//set some basic constant parameters to be used in expressions set speed, 15 set fadetime, 20 set budstep, 5 set maxage, 70 set leafAge, 5 //let the size of the structure adapt with window size set step, 0.5*_height/480 //these variables change every frame because they all depend on the current //value of the time() function. //Thanks to the modulo operate age wraps around at maxage. set age, (speed*time()) % maxage set fade, min(1, (maxage-age) / fadetime) out fade set age, 2.5*age^0.55 set frac, max(0.01, frac(age)) //each structure should look unique. //So we use a different random seed for every new structure out 'rnd seed, floor(time()*speed/(maxage)) shuffle floor(time()*speed/(maxage)) //init the turtle dir random(360) pos 0, step*(5*age-100) //set the axiom of the 'plant' structre seed plant, A(0,0,1) //apply the ruleset 'r1' as often as the plant is old. repeat age grow plant, r1 //fun info: how many buds were generated? out budCnt //render 'plant' twice - mirrored. push rotate -45 run plant pop rotate 135 run plant //Now the Tokens that the L-System operates upon are defined. //light blue tips of the structure #A(age, angle) run shade(leafAge/frac) size frac^0.5 move step*frac^0.5, angle //what becomes of A in the next cycle - a simple curve #B(t, angle) run shade(leafAge/(t+frac)) size (t+frac)^0.5 move step*(t+frac)^0.5, angle //B becomes C when it's old enough to spawn leaves - does the same thing, though #C(t, angle) run B(t, angle) //a growing leaf #L(t, angle) run leaf(t+frac, angle) //a finalized leaf #xL(t, angle) run leaf(t, angle) //a growing bud #Y(t, spread, angle) run bud(0.3*(t+frac), (spread+frac)*budstep, 0.1*angle) //a finalized bud #xY(t, spread, angle) run bud(0.3*(t+frac), (spread+frac)*budstep, 0.1*angle) //render a bud #bud(len, angle, curve) run budshade(1/len) //left side push size 2*len^0.3 rotate angle move len^0.3, angle size len/2 rotate -90 move len, -angle pop //right side push size 2*len^0.3 rotate -angle move len^0.3, -angle size len rotate 90 move len, angle pop //stem rotate curve move 0.55*len^0.7 //render a leaf #leaf(len, ang) size 1 rotate 10*ang*len^0.6 move 0.5*len^0.3 move len^0.6, ang*(60+len*5) rotate 180 - ang*0.4*(60+len*10) move 0.5*len^0.5, -ang*(len*5) move 0.7*len^0.5, ang*(len*10) //color buds #budshade(alpha) visible alpha * fade rgb 1.0-0.8*alpha*alpha, 0.6*alpha+0.2, 0.2*alpha*alpha //color rest #shade(alpha) visible alpha * fade rgb 1.0-0.5*alpha, 0.5*alpha+0.5, 0.3*alpha #[ push #] pop //The rules are evaluated in the order of appearance. //rare rules appear first, if all are skipped the general case is usually to just grow the existing tokens #r1 //BRANCHING //higher c makes a vine less likely to bend or split but increases chance to spawn buds A(i, j, c) : rnd(0, c) > 2+budCnt -> B(1, j) Y(0, 1, j) raise budCnt, 1 //if old enough there's a chance to split into 3 A(i, j, c) : i > c and rnd() < 0.5/c -> B(1, j) [ A(0, rnd(-40,-60), c+2) ] [ A(0, rnd(40,60), c+2) ] A(0, 0, c+1) //...or into 2 A(i, j, c) : i > c and rnd() < 0.5/c -> B(1, j) [ A(0, rnd(-40,-60), c+1) ] A(0, rnd(40,60), c+1) //or just change the direction A(i, j, c) -> B(1, j) A(i+1, j+rnd(-90, 90)/(c+1), c) //LEAVES //based on the curvature leaves spawn on different sides B(i, j) : j < 0 and i = leafAge-1 -> C(i+1, j) [ L(0, 1) ] B(i, j) : j > 0 and i = leafAge-1 -> C(i+1, j) [ L(0, -1) ] //GROWTH //and of course everything needs to grows Y(i, j, k) -> Y(i+1, j+1, k) xY(i, j, k) B(i, j) -> B(i+1, j) C(i, j) -> C(i+1, j) L(i, j) : i > 1+rnd(7) -> xL(i+1, j) L(i, j) -> L(i+1, j)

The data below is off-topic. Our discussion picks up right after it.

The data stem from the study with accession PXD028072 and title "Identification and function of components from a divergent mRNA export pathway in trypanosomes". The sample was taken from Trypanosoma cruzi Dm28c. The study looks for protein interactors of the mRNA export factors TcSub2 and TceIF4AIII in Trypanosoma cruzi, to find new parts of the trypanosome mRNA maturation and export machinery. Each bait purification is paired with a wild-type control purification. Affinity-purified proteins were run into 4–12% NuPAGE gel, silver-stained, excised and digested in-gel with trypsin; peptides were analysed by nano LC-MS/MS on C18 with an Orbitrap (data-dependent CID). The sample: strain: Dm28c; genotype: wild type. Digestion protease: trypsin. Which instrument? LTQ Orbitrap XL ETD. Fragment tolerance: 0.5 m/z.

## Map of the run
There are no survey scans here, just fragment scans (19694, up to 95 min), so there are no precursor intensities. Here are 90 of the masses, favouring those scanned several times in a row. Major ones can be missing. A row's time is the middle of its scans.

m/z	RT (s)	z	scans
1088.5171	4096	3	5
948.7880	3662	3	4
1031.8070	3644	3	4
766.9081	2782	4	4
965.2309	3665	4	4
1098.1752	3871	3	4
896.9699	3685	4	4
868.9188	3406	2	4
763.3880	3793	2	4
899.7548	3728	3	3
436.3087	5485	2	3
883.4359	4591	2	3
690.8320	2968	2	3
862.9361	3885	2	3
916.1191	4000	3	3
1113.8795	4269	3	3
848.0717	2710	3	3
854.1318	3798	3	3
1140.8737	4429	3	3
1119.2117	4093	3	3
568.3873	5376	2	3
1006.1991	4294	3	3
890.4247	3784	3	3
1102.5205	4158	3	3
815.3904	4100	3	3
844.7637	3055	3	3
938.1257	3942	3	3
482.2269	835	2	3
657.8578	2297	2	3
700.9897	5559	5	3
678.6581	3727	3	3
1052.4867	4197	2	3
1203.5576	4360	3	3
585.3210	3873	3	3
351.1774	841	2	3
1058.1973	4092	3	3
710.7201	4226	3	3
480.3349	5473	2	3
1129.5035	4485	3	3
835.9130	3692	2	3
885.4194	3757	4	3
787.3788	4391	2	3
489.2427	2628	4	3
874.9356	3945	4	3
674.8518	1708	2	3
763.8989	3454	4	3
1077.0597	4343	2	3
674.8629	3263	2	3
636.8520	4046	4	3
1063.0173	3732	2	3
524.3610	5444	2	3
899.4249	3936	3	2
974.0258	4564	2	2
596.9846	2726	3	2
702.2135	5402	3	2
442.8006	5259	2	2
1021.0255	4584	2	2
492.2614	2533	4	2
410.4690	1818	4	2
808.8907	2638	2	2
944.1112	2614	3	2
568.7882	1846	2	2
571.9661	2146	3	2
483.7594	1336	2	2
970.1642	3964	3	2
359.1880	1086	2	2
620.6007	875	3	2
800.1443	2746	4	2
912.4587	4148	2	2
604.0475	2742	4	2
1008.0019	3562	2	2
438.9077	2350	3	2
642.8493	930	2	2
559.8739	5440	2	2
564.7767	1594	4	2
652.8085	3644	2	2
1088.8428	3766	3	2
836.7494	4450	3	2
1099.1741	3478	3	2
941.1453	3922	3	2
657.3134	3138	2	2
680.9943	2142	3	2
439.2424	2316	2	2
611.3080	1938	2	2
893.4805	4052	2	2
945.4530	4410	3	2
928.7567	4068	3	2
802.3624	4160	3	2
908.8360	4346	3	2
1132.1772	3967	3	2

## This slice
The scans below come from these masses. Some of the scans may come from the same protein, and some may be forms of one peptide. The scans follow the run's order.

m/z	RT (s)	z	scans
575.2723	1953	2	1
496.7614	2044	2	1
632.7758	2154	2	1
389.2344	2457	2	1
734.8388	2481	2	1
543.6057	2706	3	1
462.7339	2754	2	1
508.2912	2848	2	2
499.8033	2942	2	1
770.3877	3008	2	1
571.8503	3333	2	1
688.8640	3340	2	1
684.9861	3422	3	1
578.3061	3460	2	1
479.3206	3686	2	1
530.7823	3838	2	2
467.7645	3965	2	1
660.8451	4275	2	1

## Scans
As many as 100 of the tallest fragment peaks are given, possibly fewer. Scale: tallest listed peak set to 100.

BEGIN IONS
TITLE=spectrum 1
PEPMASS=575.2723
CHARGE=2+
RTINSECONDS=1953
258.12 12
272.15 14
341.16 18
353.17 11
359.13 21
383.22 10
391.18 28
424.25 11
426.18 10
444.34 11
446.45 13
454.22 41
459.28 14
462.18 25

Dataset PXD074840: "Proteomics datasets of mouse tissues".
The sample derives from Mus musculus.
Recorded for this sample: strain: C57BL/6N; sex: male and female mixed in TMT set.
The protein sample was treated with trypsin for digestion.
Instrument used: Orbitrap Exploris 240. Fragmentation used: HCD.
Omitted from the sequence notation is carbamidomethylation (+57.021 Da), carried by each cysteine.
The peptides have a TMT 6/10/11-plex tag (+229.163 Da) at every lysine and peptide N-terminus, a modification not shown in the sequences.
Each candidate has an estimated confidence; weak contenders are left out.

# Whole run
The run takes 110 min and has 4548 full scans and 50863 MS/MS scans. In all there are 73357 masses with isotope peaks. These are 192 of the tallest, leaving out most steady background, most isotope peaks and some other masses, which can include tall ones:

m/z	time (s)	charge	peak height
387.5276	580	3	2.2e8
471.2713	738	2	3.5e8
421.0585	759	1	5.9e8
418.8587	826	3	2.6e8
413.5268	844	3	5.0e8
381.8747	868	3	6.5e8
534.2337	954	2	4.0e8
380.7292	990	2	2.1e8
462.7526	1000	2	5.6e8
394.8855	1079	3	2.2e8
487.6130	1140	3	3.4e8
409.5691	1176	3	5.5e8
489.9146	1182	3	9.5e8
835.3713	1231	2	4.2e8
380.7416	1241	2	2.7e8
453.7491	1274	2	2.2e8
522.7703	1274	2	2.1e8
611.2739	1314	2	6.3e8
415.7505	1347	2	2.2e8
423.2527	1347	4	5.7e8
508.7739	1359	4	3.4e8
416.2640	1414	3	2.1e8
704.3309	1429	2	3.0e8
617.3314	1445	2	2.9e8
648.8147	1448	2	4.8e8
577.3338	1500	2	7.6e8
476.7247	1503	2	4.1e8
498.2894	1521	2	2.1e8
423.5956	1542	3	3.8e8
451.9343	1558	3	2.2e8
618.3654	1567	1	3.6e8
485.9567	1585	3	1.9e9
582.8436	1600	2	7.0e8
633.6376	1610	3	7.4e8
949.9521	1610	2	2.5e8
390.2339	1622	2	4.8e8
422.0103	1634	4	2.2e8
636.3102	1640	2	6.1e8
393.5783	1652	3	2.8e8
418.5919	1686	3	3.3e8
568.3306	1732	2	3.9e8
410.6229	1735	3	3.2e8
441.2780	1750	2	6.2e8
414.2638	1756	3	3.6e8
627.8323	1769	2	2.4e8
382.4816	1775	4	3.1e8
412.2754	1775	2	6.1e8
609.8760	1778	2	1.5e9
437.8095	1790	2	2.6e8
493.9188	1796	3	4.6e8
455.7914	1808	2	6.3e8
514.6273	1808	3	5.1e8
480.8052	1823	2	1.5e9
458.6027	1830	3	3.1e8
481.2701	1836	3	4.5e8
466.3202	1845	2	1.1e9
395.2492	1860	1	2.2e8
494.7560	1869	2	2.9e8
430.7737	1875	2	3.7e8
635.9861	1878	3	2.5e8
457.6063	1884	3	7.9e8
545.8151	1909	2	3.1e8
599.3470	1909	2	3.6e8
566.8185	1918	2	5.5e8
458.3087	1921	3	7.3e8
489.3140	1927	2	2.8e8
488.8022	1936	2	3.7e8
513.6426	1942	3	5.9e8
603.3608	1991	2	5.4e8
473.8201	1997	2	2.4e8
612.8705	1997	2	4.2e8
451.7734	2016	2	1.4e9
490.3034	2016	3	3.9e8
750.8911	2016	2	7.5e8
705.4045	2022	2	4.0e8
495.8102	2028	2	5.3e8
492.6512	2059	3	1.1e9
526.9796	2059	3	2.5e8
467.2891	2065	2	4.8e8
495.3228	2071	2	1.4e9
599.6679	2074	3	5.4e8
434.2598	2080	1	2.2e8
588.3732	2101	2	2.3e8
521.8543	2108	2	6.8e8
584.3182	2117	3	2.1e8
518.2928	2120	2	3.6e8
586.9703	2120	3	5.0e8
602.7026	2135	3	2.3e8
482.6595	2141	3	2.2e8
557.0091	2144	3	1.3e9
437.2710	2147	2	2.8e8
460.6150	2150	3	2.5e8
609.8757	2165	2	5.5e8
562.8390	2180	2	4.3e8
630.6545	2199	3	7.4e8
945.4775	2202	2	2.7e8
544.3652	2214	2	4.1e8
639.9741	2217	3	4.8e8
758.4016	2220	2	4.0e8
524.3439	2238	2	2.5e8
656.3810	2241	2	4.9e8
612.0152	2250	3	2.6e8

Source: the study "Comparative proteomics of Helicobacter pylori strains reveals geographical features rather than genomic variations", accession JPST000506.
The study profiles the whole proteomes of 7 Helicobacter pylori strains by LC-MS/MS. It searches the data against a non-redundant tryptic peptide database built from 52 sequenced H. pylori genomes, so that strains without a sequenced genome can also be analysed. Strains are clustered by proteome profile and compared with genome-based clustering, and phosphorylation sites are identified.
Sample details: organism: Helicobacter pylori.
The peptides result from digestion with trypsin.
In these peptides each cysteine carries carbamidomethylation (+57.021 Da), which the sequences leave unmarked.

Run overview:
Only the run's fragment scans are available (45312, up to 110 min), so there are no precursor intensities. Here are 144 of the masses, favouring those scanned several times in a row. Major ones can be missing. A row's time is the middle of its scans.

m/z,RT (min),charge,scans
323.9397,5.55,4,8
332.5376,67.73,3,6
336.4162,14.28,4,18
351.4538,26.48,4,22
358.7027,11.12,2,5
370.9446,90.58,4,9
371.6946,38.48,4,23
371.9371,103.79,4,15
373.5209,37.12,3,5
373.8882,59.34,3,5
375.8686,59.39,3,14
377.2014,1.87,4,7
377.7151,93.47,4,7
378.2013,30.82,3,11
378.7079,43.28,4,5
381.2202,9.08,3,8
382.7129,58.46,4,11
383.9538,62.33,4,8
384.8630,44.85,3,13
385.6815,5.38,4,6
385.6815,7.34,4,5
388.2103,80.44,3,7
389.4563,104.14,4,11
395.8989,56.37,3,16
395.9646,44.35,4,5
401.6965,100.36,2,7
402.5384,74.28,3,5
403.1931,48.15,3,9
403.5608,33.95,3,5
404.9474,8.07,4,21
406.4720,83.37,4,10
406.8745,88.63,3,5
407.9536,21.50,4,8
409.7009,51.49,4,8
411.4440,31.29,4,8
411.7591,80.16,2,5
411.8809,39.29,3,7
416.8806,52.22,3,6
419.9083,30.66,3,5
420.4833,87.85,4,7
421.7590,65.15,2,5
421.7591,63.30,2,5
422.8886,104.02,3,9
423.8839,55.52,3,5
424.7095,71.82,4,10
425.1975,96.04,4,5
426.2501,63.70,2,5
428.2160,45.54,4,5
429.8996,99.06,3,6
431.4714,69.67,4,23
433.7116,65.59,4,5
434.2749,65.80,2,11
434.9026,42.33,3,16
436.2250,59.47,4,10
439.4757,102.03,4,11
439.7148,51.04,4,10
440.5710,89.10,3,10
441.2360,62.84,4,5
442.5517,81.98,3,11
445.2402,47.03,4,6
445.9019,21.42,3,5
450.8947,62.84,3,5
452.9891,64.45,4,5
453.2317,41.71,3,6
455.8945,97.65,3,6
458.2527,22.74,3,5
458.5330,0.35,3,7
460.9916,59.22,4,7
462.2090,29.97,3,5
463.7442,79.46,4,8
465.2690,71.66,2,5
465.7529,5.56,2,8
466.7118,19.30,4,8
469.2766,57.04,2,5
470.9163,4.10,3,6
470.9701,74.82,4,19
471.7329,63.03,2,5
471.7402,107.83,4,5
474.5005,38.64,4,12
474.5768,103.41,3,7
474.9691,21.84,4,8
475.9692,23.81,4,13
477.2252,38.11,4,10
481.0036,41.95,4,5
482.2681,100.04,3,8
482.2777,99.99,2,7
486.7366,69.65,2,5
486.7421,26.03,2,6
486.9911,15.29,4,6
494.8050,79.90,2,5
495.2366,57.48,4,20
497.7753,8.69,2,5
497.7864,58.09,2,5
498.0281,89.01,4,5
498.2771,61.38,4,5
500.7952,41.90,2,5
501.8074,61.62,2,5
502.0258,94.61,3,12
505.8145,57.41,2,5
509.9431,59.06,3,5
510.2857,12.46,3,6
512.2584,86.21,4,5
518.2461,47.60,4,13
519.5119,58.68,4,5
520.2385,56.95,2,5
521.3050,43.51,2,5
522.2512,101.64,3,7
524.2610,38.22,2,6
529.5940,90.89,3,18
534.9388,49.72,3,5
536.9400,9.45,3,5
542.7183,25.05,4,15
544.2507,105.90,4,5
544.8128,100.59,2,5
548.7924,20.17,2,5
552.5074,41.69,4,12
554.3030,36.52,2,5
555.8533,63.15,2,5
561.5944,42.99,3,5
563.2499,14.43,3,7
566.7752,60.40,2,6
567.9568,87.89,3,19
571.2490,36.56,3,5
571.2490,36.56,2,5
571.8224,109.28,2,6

The following wall of text contains musings on how todays video games are missing their potential. I analyzes the game industry’s focus on surface values and why that’s a bad thing. I argue that photo-realism isn’t required for immersion, and point out what is instead. I draw parallels to the state of AI research. I critizise a lack of investments in R&D and a stagnation despite video games being far from realising their potential. Read it!
I wanted to create games for the better part of my life. I enjoyed playing video games but what fascinated me was their yet unfulfilled potential. Hardware was growing more powerful at a staggering pace and games were the only kind of consumer oriented software that could motivate people to upgrade their systems every two years. It was this synergy between hardware and video games that allowed both industries to prosper. We were witnessing the birth of a new medium and I wanted to have a part in shaping it.
Moore’s law, the prediction made in 1965 that the complexity of integrated circuits would double every two years, remained surprisingly accurate for over half a century. The improved capabilities of electronic devices changed our lives profoundly. When I’m surfing the net with my smartphone, reading a book on my kindle, depending on amazon, google, wikipedia or the navigation assistant to solve my day-to-day problems I realize that technology has advanced way beyond what I could have imagined 15 years ago.
Video Games on the other hand turned into a disappointment. Not because my career plans failed – I have studied multimedia engineering and make my living in the games industry. But the product is not what 15-year-old me would have expected videogames to be like in 2013. Not remotely close. That’s a thought provoking revelation for someone that devotes most part of his waking hours to games.